John Calipari and his Kentucky Wildcats may have lost the National Championship game to Connecticut, but Calipari has dominate the headlines for the last two months like no other college basketball coach in recent memory. And it is for all the good reasons. It’s not as if Calipari has been embroiled in controversy or reduced to defending his school from academic fraud concerns. Simply put, it has been the summer of Calipari.
It took the unfounded but timely rumor that Calipari was a done deal to the Lakers to get the ball rolling and the “Players First” book tour made sure that Calipari’s smiling mug was omnipresent. Then came the contract extension and yesterdays news that Calipari and the Cavaliers were in “deep talks”. CBS’s Gary Parrish followed Calipari in Memphis and has about as much experience on Calipari than anyone and thinks that this latest sage was calculated, effective, and brilliant. And this whole thing could have gone differently had the Harrisons gone pro.
The latter development — i.e., the Harrisons returning for their sophomore years — ensures the Wildcats will be ranked No. 1 in all relevant preseason polls, and that was always going to make Cleveland’s pursuit of Calipari more difficult than it otherwise would have been. Still, like I wrote last month, there was nothing random or accidental about Calipari taking that call and doing that interview with the Cleveland Plain-Dealer. He wanted to be pursued and create options, and, boy, did he ever get pursued and create options.
Put another way, Coach Cal won again.
The 55-year-old engaged Cleveland just enough publicly (and to a serious degree privately) to generate big interest from Gilbert, and doing so produced a no-lose situation. Suddenly, Calipari had the option to either return to the NBA with a contract in excess of $60 million or remain at Kentucky for a contract worth roughly $53 million, and that he decided to remain at UK is a testament to the school’s commitment and roster in place.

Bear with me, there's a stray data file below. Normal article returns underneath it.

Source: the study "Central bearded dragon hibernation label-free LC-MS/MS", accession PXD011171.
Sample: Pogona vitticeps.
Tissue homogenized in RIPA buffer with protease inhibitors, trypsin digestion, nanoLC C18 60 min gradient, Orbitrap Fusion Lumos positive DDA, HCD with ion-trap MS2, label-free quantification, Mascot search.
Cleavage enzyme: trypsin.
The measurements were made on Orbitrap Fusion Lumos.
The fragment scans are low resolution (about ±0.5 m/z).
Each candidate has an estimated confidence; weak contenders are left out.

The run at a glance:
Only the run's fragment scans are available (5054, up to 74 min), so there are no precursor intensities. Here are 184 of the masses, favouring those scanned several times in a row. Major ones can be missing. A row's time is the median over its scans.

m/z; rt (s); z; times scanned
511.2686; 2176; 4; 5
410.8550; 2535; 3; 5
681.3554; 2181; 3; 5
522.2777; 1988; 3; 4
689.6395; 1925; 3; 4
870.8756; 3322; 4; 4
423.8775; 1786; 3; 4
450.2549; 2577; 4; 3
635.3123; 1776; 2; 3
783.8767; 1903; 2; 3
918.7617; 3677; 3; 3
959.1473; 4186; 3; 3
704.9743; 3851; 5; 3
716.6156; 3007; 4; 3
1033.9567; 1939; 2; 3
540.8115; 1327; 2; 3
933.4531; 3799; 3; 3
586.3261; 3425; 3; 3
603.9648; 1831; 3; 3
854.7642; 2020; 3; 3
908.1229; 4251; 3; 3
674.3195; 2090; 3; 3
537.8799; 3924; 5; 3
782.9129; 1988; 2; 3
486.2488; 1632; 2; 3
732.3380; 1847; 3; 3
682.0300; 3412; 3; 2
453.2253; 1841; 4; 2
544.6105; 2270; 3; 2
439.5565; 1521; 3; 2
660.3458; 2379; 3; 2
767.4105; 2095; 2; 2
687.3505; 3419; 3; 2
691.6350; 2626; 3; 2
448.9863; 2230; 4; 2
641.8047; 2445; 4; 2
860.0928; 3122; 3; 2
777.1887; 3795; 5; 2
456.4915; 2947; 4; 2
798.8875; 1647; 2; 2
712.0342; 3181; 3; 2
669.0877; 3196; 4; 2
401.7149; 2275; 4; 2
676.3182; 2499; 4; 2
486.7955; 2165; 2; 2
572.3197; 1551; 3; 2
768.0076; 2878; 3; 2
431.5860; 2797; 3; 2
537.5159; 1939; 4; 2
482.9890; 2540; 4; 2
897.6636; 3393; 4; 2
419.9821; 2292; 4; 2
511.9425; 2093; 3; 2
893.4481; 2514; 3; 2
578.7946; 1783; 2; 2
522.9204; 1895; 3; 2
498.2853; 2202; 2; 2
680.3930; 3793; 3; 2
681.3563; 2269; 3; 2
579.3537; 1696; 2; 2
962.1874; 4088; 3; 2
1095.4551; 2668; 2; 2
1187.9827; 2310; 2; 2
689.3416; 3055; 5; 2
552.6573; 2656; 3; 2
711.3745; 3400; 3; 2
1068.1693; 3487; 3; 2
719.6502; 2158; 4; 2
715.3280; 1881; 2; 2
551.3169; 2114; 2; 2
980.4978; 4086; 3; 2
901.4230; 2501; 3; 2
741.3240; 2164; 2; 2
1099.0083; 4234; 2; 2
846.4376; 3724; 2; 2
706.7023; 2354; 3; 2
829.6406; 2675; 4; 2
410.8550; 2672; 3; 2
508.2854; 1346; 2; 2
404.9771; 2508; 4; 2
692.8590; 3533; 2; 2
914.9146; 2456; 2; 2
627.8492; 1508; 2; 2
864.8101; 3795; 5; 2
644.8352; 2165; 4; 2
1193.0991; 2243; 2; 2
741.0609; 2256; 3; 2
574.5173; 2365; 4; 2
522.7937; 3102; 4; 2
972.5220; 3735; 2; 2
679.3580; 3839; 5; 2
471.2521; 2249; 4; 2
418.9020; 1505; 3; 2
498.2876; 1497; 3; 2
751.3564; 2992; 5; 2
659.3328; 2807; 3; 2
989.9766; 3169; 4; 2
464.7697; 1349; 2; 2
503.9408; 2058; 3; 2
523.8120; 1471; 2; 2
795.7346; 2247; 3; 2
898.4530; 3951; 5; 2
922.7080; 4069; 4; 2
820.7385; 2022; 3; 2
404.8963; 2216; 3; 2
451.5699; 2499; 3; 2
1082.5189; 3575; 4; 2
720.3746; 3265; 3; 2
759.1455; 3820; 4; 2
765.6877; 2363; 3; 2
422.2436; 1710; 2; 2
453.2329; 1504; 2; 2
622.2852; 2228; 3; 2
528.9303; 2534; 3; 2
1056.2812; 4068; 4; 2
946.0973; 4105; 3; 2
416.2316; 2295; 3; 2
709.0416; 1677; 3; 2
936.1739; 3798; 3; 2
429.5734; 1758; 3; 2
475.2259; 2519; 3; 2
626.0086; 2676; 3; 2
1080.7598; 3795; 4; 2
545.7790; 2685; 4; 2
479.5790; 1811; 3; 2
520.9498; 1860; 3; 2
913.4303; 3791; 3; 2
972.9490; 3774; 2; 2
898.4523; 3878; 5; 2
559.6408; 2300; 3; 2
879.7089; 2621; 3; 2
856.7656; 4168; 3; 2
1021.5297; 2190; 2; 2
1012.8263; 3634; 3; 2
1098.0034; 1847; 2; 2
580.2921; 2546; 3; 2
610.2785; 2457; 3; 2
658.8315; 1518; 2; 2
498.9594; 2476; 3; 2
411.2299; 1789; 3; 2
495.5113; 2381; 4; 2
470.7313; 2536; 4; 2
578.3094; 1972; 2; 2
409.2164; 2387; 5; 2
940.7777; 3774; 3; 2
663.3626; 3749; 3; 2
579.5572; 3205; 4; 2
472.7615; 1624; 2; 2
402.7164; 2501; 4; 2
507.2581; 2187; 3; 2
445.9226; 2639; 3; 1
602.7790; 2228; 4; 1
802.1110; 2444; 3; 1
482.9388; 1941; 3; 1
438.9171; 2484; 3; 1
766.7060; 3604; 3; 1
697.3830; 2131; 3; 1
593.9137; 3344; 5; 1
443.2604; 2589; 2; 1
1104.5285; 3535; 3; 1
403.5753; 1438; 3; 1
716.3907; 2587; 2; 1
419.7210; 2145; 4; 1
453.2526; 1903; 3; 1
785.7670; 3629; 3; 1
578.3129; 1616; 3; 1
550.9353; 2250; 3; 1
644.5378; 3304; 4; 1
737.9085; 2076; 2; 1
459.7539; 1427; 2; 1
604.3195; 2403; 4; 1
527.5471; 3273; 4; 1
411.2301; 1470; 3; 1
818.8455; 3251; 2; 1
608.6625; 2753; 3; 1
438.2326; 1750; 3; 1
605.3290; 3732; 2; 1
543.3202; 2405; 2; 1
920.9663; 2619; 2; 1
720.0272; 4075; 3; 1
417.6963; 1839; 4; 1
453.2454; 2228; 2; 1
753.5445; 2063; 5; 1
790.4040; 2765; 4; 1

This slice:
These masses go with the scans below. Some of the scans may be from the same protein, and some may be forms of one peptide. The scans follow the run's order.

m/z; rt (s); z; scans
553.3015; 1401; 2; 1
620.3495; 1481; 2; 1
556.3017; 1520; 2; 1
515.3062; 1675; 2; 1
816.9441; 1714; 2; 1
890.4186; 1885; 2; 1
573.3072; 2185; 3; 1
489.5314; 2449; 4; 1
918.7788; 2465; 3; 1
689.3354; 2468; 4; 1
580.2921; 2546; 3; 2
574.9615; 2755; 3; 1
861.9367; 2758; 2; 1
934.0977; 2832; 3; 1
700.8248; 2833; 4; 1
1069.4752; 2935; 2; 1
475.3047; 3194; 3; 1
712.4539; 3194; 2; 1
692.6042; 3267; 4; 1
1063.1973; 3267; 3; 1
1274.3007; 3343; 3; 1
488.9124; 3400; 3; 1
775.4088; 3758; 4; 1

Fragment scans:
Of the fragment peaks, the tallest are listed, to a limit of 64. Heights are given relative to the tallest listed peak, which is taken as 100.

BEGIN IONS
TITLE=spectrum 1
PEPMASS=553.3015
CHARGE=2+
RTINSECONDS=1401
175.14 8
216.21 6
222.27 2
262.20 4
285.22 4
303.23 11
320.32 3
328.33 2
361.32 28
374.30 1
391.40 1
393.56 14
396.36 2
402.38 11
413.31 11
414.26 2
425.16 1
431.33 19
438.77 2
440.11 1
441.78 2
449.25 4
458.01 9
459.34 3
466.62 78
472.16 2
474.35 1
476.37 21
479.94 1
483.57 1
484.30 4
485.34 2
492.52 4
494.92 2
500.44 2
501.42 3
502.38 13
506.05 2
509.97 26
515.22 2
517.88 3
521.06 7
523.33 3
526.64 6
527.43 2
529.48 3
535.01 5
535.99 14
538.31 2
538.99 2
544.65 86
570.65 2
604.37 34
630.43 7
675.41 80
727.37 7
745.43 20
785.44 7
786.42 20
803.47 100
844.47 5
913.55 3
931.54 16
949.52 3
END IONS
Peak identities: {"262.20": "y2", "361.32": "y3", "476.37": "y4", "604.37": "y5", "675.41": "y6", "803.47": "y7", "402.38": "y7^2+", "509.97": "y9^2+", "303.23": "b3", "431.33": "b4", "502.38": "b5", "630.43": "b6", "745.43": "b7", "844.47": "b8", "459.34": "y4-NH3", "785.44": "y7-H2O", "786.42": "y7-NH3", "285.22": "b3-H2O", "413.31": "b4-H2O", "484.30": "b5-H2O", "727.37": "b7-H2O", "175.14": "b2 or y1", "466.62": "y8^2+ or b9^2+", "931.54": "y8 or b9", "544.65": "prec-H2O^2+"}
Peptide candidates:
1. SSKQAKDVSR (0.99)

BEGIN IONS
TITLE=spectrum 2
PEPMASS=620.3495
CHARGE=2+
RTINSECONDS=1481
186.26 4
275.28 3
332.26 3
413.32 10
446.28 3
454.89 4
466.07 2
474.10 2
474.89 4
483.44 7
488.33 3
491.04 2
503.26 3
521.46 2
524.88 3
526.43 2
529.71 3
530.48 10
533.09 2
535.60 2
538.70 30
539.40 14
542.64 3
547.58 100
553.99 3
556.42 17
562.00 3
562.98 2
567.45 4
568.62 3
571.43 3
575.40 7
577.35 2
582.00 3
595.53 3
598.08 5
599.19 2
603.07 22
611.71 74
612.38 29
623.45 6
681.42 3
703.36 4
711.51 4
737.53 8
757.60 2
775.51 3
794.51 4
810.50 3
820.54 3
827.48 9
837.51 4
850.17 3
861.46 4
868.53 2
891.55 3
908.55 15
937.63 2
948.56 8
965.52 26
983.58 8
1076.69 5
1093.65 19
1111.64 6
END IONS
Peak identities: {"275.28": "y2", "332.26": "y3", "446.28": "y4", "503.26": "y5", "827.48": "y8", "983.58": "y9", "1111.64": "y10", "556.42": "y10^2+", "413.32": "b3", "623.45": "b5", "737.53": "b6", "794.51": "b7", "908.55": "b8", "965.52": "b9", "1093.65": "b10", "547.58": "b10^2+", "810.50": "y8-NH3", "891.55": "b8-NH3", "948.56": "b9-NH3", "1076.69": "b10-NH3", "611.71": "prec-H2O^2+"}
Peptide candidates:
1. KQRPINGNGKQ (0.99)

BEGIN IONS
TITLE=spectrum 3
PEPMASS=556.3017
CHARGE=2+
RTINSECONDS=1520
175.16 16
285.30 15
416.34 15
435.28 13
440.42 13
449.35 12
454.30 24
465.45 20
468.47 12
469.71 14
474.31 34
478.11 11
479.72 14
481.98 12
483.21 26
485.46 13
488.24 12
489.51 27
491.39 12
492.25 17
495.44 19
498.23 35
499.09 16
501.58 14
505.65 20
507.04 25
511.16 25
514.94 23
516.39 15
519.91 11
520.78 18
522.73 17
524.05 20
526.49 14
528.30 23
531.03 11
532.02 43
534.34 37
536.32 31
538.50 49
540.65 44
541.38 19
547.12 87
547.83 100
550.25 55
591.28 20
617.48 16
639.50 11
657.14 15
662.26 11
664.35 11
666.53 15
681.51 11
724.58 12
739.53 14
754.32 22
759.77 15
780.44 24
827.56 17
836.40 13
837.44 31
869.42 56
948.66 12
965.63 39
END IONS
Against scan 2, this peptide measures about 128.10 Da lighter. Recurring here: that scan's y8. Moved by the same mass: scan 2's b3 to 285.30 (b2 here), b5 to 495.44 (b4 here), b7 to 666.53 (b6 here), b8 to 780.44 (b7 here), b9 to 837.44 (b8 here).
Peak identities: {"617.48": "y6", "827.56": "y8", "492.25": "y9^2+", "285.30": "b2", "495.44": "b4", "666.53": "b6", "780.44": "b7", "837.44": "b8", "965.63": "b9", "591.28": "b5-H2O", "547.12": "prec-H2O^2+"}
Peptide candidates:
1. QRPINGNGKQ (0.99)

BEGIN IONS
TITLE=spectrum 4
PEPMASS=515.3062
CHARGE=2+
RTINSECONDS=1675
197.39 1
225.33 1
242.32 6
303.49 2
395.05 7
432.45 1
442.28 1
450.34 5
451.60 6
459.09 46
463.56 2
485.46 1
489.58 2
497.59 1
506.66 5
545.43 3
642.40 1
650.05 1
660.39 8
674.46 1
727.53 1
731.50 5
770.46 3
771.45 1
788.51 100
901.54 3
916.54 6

Still, my main point from last month remains unchanged.
Like I wrote then and will repeat now, nothing Calipari does is ever a coincidence. When he took that call from that Cleveland reporter and talked about his desire to someday coach King James, he did so with an agenda easy to spot. It was calculated and brilliant and, most important, effective to the point that it eventually led to two contracts on a table worth more money than any normal person could ever dream of earning.
Obviously the members of the BBN are relieved that Calipari is returning to Kentucky. And the incoming recruits are obviously thrilled. James Ulis, Tyler’s father, talked to Adam Zagoria yesterday about the Calipari news.
“I’m just glad he’s going to be there [at Kentucky],” James Ulis told SNY.tv. “I just think he’s going to bring out a better part of Tyler because of the way he develops point guards.”
Yahoo! Sports reported that Calapari and the Cavs were “deep in discussions…on a seven-year, $60 million-plus contract” that would’ve made him president and coach.
“If you’re successful, I think organizations are going to want you to run their team,” James Ulis said.
So even though Calipari has signed an extension and has spurned $60M to return to Kentucky, John Clay seems to think that yesterday’s news means very little in the big picture. While personally, I think that Calipari is set for a while, the debate will continue. And the summer of Calipari continues …
I still think there is a part of Calipari that wants to prove that he can succeed in the NBA. He loves proving people wrong, and after being fired by the Nets in his only pro coaching job, Calipari would no doubt love to show the basketball world that the Nets made a mistake.
I also think that despite all its benefits, the Kentucky coaching job is a taxing existence. And Calipari does everything at UK full-on: recruiting, media, camps, promotions. He’s rarely on break. Add to that the constant merry-go-round of the one-and-dones.
It’s not out of the question that down the road, he would either want a break or become restless for something else.
The guess here is that there were too many question marks with Cleveland. Will Kyrie Irving re-sign? What will the Cavs do with its No. 1 draft pick in June? Is the return of LeBron to the Cavs a pipe dream? How would it be working for a hands-on owner in Dan Gilbert?